Bernie Anderson and Leila Gmeiner had big expectations in the Spring of 1978. For the past two years, they had been homesteading in the wilderness of Toba Inlet, British Columbia. Then a friend offered them the use of his fishing boat. They had to make the monthly payments to the bank of course, but any profits beyond that were theirs to keep. Nobody could foresee they would be catching English Fish & Chips.
Her artistic roots go back to Vienna, while Russian troops still occupied part of the city. Years later, cast as the female lead in “As You Like It,” she found a much more fulfilling role than centre stage. She will be performing it again at this summer’s Lip Sync. Lella Gmeiner is the Queen of the Green Room.
British Columbia is known for its totem poles. Examples of a less known artwork have surfaced in more recent years. Aborglyphs are carved into living trees. One was discovered a few years ago, two hundred kilometres north of Vancouver in the midst of a clearcut in Toba Inlet. The Klahoose Arborglyh has been moved to the band’s multipurpose building in Squirrel Cove, Cortes Island. Deep Roots story producer Roy L Hales interviewed Michelle Robinson and Ken Hanuse, from the Klahoose First Nation, and local historian Judith Williams about the arborglyph that survived into modern times.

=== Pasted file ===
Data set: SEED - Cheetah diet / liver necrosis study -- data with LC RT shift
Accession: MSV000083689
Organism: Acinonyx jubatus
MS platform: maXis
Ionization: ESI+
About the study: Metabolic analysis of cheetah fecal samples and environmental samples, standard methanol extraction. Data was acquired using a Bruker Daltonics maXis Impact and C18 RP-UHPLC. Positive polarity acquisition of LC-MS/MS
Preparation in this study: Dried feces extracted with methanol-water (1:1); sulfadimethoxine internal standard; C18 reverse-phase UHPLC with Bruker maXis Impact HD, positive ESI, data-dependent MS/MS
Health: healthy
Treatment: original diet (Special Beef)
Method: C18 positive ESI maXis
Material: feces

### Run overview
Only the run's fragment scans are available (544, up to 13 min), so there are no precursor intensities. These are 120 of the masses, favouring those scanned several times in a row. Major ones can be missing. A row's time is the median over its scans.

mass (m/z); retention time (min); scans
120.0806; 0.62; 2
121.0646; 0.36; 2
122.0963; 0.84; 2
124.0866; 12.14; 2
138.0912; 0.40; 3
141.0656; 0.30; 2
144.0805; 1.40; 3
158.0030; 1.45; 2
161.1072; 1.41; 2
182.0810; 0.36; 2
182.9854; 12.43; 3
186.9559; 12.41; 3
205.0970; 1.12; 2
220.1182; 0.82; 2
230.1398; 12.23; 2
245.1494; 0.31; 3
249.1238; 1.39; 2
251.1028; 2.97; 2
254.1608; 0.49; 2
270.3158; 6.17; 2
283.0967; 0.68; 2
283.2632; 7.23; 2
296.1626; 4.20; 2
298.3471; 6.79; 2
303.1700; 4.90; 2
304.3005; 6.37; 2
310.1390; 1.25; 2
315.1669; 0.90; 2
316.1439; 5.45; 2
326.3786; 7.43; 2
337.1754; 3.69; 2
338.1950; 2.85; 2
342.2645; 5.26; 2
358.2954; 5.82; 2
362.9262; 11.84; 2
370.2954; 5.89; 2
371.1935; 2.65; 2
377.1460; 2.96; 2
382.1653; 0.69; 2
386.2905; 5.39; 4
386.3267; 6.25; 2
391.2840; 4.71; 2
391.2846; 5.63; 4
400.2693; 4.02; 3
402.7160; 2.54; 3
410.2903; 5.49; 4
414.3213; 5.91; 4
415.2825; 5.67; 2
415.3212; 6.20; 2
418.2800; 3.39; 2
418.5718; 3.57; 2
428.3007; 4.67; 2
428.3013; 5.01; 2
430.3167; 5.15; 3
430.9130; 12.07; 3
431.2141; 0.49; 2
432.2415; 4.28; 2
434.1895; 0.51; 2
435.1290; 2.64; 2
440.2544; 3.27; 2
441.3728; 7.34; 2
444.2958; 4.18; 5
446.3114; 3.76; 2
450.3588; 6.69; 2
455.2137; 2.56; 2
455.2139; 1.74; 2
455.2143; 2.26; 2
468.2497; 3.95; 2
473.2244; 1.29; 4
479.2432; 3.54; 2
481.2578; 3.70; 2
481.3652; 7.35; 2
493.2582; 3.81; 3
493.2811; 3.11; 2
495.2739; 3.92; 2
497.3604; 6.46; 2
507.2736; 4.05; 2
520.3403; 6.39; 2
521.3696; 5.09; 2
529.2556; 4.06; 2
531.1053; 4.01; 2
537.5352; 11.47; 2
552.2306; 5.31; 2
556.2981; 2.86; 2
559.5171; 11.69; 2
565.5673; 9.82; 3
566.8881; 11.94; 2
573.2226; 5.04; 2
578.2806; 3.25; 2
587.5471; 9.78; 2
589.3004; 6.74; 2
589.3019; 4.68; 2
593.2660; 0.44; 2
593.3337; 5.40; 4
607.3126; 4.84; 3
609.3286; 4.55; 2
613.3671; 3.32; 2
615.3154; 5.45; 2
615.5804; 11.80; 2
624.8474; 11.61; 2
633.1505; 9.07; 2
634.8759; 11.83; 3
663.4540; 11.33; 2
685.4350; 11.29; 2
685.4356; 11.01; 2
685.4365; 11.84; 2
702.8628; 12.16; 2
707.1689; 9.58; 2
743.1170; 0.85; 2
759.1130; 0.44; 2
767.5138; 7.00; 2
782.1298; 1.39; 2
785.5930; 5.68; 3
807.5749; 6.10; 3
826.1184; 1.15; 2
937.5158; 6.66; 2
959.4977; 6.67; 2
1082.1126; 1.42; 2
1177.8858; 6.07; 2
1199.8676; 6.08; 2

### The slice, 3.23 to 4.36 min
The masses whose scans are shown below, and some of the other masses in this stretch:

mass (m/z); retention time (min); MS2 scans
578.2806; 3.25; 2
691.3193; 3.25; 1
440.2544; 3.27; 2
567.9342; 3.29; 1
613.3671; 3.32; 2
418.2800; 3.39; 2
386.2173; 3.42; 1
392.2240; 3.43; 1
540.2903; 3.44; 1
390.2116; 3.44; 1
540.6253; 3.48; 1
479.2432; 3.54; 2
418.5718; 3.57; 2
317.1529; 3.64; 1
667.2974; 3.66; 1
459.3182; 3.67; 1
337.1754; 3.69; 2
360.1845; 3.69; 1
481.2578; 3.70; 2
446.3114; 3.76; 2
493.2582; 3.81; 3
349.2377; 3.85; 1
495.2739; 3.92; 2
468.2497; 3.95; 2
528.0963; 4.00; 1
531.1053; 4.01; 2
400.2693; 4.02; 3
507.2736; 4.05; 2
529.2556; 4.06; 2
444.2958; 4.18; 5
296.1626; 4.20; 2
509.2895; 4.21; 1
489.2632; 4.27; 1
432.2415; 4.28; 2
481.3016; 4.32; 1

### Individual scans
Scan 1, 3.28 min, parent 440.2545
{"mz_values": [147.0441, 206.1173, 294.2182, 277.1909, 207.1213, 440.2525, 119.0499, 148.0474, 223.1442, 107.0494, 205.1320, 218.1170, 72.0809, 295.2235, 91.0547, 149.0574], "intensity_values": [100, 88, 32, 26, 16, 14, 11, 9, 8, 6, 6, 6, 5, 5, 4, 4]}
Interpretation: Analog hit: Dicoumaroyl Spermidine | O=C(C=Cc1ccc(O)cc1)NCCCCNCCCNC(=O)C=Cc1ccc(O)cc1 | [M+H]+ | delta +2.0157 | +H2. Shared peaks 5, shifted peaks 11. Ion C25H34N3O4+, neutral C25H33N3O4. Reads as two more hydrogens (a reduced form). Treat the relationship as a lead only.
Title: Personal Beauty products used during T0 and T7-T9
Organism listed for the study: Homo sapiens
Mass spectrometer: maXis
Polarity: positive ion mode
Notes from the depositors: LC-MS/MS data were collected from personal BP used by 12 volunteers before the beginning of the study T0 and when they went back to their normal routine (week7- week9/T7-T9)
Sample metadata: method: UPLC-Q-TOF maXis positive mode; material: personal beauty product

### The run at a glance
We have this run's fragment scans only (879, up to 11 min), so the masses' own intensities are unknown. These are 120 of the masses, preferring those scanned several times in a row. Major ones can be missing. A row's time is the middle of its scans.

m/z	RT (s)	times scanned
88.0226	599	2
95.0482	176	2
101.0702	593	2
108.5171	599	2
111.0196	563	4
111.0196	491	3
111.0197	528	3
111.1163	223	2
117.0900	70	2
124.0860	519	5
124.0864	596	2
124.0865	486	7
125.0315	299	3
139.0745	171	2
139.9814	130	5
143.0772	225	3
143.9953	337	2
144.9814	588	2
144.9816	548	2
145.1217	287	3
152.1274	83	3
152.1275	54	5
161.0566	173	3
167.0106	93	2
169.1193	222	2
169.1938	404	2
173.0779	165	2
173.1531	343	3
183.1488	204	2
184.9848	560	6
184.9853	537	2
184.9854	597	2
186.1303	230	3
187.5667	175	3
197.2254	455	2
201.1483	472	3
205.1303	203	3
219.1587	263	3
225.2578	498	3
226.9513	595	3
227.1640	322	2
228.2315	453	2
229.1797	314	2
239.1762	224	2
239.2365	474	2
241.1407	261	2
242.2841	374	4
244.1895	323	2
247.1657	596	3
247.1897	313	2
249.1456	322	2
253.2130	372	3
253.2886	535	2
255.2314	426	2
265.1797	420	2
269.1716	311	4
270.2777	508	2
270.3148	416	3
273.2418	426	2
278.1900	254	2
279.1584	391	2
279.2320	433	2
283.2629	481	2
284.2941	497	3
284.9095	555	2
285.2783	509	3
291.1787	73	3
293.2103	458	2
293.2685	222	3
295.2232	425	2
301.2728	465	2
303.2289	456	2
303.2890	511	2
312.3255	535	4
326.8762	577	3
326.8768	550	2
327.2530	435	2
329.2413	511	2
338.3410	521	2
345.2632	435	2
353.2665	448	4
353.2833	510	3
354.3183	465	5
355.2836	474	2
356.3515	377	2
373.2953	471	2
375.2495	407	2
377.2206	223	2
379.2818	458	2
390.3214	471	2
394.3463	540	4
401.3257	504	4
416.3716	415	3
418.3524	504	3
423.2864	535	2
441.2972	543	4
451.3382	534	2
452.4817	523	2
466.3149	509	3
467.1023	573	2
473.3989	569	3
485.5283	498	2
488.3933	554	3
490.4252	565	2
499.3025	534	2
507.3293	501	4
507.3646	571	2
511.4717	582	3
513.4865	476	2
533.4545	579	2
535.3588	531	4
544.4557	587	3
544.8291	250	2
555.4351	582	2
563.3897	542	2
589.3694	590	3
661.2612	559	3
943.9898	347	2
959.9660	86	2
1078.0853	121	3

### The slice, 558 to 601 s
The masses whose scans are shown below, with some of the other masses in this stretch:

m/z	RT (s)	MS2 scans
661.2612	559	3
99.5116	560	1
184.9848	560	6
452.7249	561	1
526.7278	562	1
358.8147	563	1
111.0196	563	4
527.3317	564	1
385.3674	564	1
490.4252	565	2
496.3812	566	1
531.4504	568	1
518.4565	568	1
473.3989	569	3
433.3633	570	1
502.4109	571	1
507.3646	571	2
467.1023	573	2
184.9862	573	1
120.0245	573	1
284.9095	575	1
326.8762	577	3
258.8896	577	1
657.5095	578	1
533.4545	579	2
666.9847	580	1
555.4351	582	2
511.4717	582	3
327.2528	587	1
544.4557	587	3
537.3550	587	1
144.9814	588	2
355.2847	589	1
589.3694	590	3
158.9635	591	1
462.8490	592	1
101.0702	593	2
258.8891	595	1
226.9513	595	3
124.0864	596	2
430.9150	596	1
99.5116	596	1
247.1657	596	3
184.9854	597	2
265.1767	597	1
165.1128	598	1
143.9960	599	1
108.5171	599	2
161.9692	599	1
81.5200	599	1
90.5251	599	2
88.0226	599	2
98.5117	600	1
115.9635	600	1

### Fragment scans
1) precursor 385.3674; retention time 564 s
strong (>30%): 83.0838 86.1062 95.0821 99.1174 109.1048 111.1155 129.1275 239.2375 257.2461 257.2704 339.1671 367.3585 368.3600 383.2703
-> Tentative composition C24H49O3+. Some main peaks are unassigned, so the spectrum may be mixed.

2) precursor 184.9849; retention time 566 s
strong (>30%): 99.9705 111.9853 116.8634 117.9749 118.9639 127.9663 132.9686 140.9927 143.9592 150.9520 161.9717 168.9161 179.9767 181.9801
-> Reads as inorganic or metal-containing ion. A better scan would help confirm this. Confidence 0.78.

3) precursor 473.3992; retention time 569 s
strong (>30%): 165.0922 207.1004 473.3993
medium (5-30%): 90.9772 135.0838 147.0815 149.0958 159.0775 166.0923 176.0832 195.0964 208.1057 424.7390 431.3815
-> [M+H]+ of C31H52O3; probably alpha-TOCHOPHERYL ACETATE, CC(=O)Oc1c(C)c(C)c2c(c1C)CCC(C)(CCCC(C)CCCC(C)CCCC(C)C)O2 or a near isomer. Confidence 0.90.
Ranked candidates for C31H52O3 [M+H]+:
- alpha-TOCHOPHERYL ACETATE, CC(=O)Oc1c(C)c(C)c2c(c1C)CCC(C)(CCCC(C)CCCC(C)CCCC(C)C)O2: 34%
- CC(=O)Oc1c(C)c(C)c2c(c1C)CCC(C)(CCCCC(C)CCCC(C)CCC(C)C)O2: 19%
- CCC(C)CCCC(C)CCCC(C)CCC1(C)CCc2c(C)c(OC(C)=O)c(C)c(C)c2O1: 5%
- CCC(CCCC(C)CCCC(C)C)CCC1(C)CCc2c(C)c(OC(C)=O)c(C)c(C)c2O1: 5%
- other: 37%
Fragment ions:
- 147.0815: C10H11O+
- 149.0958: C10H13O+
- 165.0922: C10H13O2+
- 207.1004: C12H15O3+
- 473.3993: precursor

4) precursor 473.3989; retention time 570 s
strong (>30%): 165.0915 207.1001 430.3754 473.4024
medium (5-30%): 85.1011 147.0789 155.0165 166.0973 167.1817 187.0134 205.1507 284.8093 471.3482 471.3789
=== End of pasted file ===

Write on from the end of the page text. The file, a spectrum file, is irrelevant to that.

Toba Inlet is a remote fjord roughly 180 kilometres north of Vancouver. It is geographically closer to Campbell River, though the trip is an hour and 45 minutes by water taxi. A recently discovered arborglyph, believed to be a trail marker, suggests this area was not so isolated in pre-colonial days. Deep Roots story producer Roy L Hales interviews Michelle Robinson and Ken Hanuse, from the Klahoose First Nation, and local historian Judith Williams about the Toba Inlet trail that most likely connected region to the rest of British Columbia.